Between drama and procedural thriller, Anatomie d’un chute marks the return to competition at the Cannes Film Festival by Justine Triet who relies on the German Sandra Hüller in the story of a suspicious death within a family in the French Alps. Mauro Donzelli’s review.
A matter of couple. Behind the thriller dynamics and procedural drama structure, the French Justine Triet made with Anatomy from a fall his personal investigation into life within the intimacy of a family nucleusbetween the conjugal love of a couple and the ancestral love for a child. One of the exponents of the new wave of French cinema born at the turn of the 80s, Triet starts in her story from a triggering event that upsets the initial stillness of a life in the snowy Alps, in a wooden chalet in the French mountains. A fall, as the title tells us, which causes a long wave that brings to the surface misunderstandings and complexities in the love life of two writers. The problem is that one of the two Samuelis the protagonist in absentia, in an absence that turns into a continuous recollection by others, since it is he who falls, and dies with a head wound, at the beginning of the film.
At home there was only his partner, Sandrawhile the 11-year-old son, Daniel, blind after an accident years earlier, is not far away around the snowy woods with his faithful dog. Perhaps the only member of the family capable of combining love with a constant useful function for his daily life. A guide dog, the film will later show, capable of being a guide dog also for the investigation, and subsequently the trial, which will soon direct suspicions precisely towards Sandra, as she is the only possible culprit. Assuming it was a fall with help, a homicide, since scientific analyzes – once the accidental fall has been excluded – seem to lead to a conclusion that sounds like a doubt: suicide or pushed after a strong blow with a deadly object?
For once, Justine Triet he abandons the irony and disenchantment of his early works to face the personal relationships between two creators of stories with solemn gravity. She already has several quite successful novels to her credit, while he has devoted himself above all to teaching and would like to finally find his space – after having given a lot to his partner – and write a book about her. Finally. To do so, he convinces her to leave London, where they met and fell in love with her, to return to the mountain village where she comes from. If the artistic creation of a director and an actress, grappling with the increasingly complicit observation of a psychotherapist, were at the center of the almost police investigation of SybilTriet’s previous but lame film presented in competition at Cannes, in Anatomy of a fall it is the writer – another profession suspended between creation and re-proposition of reality, between invention and manipulation – who intrigues.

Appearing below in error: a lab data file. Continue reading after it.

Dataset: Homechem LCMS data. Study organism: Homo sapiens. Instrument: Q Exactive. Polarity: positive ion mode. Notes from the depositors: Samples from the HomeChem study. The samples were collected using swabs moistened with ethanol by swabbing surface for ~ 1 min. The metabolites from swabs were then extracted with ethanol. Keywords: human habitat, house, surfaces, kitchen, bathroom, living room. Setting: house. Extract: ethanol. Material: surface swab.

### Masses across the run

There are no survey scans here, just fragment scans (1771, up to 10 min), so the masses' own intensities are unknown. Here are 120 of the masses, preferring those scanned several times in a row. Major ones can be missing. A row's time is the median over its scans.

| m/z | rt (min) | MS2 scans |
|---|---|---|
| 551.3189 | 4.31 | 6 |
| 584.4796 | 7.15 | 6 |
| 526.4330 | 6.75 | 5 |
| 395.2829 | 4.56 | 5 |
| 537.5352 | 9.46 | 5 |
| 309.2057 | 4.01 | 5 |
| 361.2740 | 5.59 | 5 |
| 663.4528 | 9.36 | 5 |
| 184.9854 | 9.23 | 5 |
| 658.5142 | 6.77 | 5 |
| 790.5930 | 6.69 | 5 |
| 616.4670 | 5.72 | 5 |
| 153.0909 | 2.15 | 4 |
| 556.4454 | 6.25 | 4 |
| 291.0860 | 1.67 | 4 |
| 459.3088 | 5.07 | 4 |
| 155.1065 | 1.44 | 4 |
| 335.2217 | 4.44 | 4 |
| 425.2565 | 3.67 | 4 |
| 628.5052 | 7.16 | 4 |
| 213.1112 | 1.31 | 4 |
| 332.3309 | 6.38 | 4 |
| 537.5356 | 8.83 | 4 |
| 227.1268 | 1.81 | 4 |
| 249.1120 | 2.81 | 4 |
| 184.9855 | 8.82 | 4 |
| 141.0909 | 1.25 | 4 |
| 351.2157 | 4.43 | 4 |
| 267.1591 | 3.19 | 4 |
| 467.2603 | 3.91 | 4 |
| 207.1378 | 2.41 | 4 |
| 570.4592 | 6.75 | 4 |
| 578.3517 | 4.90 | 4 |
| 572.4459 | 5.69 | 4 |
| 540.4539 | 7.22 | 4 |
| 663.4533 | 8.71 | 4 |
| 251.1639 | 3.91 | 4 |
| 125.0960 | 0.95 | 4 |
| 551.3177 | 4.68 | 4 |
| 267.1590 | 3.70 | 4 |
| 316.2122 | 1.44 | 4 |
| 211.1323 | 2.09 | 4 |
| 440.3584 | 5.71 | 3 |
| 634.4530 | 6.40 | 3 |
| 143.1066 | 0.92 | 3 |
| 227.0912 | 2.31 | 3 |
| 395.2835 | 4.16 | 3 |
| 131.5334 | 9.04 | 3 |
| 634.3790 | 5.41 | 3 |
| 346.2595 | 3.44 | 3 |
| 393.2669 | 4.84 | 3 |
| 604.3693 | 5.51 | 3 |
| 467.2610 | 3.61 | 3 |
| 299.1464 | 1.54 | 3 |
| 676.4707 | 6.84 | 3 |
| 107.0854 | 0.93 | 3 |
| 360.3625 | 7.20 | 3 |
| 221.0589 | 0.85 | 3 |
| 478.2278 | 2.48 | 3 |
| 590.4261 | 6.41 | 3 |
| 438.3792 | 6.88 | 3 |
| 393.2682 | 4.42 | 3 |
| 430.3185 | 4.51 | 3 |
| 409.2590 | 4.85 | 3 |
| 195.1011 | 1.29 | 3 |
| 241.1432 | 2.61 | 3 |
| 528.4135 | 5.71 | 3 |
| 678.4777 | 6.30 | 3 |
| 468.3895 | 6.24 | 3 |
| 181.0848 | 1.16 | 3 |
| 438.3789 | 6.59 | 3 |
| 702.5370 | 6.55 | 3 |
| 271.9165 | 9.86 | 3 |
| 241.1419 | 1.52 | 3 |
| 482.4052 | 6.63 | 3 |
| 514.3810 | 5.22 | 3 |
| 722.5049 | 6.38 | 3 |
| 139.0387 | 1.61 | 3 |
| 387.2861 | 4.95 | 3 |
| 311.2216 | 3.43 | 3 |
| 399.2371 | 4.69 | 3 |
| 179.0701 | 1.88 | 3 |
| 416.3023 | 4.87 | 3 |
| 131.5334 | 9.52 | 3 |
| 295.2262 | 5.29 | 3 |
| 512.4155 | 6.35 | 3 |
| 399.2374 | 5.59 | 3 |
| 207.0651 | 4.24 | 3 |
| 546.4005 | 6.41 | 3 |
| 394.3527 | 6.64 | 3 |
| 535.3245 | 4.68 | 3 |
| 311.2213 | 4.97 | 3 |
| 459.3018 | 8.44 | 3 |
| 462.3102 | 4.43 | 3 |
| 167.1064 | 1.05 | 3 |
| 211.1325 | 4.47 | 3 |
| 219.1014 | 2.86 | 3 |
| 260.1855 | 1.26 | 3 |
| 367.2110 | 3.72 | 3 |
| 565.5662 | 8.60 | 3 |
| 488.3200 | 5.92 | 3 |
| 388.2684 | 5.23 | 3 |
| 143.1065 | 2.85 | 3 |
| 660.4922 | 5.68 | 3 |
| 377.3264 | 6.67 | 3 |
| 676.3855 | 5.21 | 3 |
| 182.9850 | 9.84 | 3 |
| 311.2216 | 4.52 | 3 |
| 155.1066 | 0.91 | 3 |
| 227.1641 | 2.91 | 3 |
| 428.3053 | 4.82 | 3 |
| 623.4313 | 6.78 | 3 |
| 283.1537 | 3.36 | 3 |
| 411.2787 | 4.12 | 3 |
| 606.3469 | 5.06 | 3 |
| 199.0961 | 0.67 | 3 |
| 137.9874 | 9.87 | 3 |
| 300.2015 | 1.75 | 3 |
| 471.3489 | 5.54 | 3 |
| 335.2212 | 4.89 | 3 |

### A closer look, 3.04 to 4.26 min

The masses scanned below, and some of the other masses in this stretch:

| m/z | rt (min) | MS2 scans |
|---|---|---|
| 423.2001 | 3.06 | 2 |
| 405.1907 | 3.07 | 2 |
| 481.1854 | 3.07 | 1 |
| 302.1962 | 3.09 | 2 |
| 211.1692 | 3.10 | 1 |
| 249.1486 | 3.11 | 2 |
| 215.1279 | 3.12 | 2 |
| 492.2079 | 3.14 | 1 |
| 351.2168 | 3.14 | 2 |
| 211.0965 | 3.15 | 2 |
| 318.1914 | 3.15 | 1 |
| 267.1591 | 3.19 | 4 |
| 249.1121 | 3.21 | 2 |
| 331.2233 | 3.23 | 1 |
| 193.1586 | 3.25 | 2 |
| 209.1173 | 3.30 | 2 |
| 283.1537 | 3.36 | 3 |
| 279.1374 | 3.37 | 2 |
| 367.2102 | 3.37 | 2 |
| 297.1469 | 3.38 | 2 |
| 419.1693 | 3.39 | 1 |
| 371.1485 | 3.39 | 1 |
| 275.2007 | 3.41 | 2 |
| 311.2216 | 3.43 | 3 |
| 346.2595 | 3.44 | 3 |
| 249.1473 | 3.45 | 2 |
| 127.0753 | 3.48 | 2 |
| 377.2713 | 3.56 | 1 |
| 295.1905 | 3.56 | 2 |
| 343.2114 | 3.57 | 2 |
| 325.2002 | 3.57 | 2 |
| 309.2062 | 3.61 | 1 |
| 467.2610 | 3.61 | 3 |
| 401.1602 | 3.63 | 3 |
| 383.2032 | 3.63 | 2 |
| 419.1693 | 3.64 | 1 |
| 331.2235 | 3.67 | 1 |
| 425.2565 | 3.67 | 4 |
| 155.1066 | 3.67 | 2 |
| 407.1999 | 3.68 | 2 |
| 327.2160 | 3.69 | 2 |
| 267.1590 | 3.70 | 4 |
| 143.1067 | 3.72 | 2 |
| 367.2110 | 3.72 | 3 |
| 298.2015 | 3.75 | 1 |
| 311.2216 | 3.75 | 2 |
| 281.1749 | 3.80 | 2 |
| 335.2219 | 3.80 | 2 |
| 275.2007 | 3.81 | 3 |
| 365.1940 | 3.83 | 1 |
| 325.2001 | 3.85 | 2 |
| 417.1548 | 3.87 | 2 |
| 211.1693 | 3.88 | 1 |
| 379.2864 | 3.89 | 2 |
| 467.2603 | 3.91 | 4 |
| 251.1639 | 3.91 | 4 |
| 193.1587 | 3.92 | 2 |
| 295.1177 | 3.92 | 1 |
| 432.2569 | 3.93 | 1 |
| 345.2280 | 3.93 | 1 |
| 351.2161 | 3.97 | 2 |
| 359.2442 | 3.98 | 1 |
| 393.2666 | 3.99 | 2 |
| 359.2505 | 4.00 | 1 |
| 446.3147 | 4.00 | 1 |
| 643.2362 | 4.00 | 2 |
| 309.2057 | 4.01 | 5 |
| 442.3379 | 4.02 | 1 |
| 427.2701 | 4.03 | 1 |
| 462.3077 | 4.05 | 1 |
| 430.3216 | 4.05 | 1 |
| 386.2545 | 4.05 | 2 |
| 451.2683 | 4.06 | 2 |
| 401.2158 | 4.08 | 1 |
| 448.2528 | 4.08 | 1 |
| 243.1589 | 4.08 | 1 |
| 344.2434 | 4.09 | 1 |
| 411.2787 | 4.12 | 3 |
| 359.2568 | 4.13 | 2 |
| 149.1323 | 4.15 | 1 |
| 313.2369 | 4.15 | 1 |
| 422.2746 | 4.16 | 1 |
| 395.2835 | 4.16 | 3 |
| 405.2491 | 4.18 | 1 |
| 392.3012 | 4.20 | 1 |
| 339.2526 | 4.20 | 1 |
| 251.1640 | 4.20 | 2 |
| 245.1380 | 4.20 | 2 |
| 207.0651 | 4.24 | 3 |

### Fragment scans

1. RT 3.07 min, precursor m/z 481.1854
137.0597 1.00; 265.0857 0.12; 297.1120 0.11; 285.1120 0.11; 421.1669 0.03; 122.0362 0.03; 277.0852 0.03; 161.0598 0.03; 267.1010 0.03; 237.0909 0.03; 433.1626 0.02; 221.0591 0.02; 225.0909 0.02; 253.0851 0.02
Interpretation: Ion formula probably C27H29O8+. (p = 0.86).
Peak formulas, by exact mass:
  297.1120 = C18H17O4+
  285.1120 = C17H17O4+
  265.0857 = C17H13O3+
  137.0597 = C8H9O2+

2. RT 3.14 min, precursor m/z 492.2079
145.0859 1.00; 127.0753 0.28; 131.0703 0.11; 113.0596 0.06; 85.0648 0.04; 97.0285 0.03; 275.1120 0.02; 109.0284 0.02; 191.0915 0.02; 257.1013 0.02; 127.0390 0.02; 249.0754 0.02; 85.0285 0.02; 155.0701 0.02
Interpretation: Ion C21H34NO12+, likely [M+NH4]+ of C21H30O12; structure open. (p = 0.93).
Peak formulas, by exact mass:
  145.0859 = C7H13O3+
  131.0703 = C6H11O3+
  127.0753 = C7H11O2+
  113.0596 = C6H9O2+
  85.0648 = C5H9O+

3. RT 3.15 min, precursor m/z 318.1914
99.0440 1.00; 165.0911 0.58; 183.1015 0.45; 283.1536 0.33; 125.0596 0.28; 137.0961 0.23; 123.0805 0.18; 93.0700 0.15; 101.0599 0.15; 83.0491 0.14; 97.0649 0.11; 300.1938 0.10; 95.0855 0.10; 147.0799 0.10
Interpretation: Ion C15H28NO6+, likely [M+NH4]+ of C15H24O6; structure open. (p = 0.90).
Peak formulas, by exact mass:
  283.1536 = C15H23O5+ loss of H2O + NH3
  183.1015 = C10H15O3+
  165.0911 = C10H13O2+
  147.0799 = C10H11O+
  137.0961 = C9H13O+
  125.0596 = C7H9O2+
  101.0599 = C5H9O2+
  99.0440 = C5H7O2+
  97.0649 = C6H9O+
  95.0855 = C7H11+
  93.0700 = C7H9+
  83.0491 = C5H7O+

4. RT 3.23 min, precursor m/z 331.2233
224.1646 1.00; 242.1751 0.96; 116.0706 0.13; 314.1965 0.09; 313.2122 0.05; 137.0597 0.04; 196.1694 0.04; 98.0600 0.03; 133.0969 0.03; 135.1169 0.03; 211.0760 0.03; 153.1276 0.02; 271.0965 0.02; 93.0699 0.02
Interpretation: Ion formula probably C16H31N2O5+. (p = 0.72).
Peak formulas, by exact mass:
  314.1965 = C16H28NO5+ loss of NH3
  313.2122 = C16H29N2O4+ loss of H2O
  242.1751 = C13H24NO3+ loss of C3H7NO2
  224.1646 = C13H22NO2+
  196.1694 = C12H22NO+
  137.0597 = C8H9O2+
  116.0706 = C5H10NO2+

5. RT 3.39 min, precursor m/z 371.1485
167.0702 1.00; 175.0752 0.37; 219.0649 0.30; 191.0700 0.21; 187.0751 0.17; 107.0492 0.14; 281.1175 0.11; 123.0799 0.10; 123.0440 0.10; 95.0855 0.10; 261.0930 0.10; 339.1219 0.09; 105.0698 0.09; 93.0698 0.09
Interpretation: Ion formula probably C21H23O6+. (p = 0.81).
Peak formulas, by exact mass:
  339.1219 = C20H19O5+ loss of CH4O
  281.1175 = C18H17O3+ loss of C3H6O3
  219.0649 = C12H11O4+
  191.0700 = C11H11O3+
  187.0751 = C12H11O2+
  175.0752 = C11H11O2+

Not only that, we always find ourselves with an alien protagonist who appears in a context that is not his. Self Virginie Efira she was a psychotherapist with a passion for writing who is on a film set, here it is Sandra Hueller to play a German woman in France. The use of a lingua franca like English is for the son a nuisance agent in his constantly French-speaking daily life, while it represents the confirmation of Sandra’s status as a stateless person in exile, reluctant to rely on French. One of the elements of embarrassment and discomfort that emerge during the autopsy dissection within the couple is represented by the process.
Triet constructs an aseptic yet fascinating film, in which the intimate suddenly becomes public knowledge during the process, without even the thin veil of transparency represented by the literary fiction of a personal and autobiographical story. As in Victoria, a free woman is staged and highlighted, and as such capable of causing an imbalance in the “normal” legal relationships of public opinion who attends a trial. It doesn’t have to be nice, Sandra, and it isn’t, showing in filigree the fragility and fears, but also the pride and the vindication of a life pursuing personal and professional satisfaction, if not happiness. Without the renunciation for the other half of the couple turning into regret when it’s too late.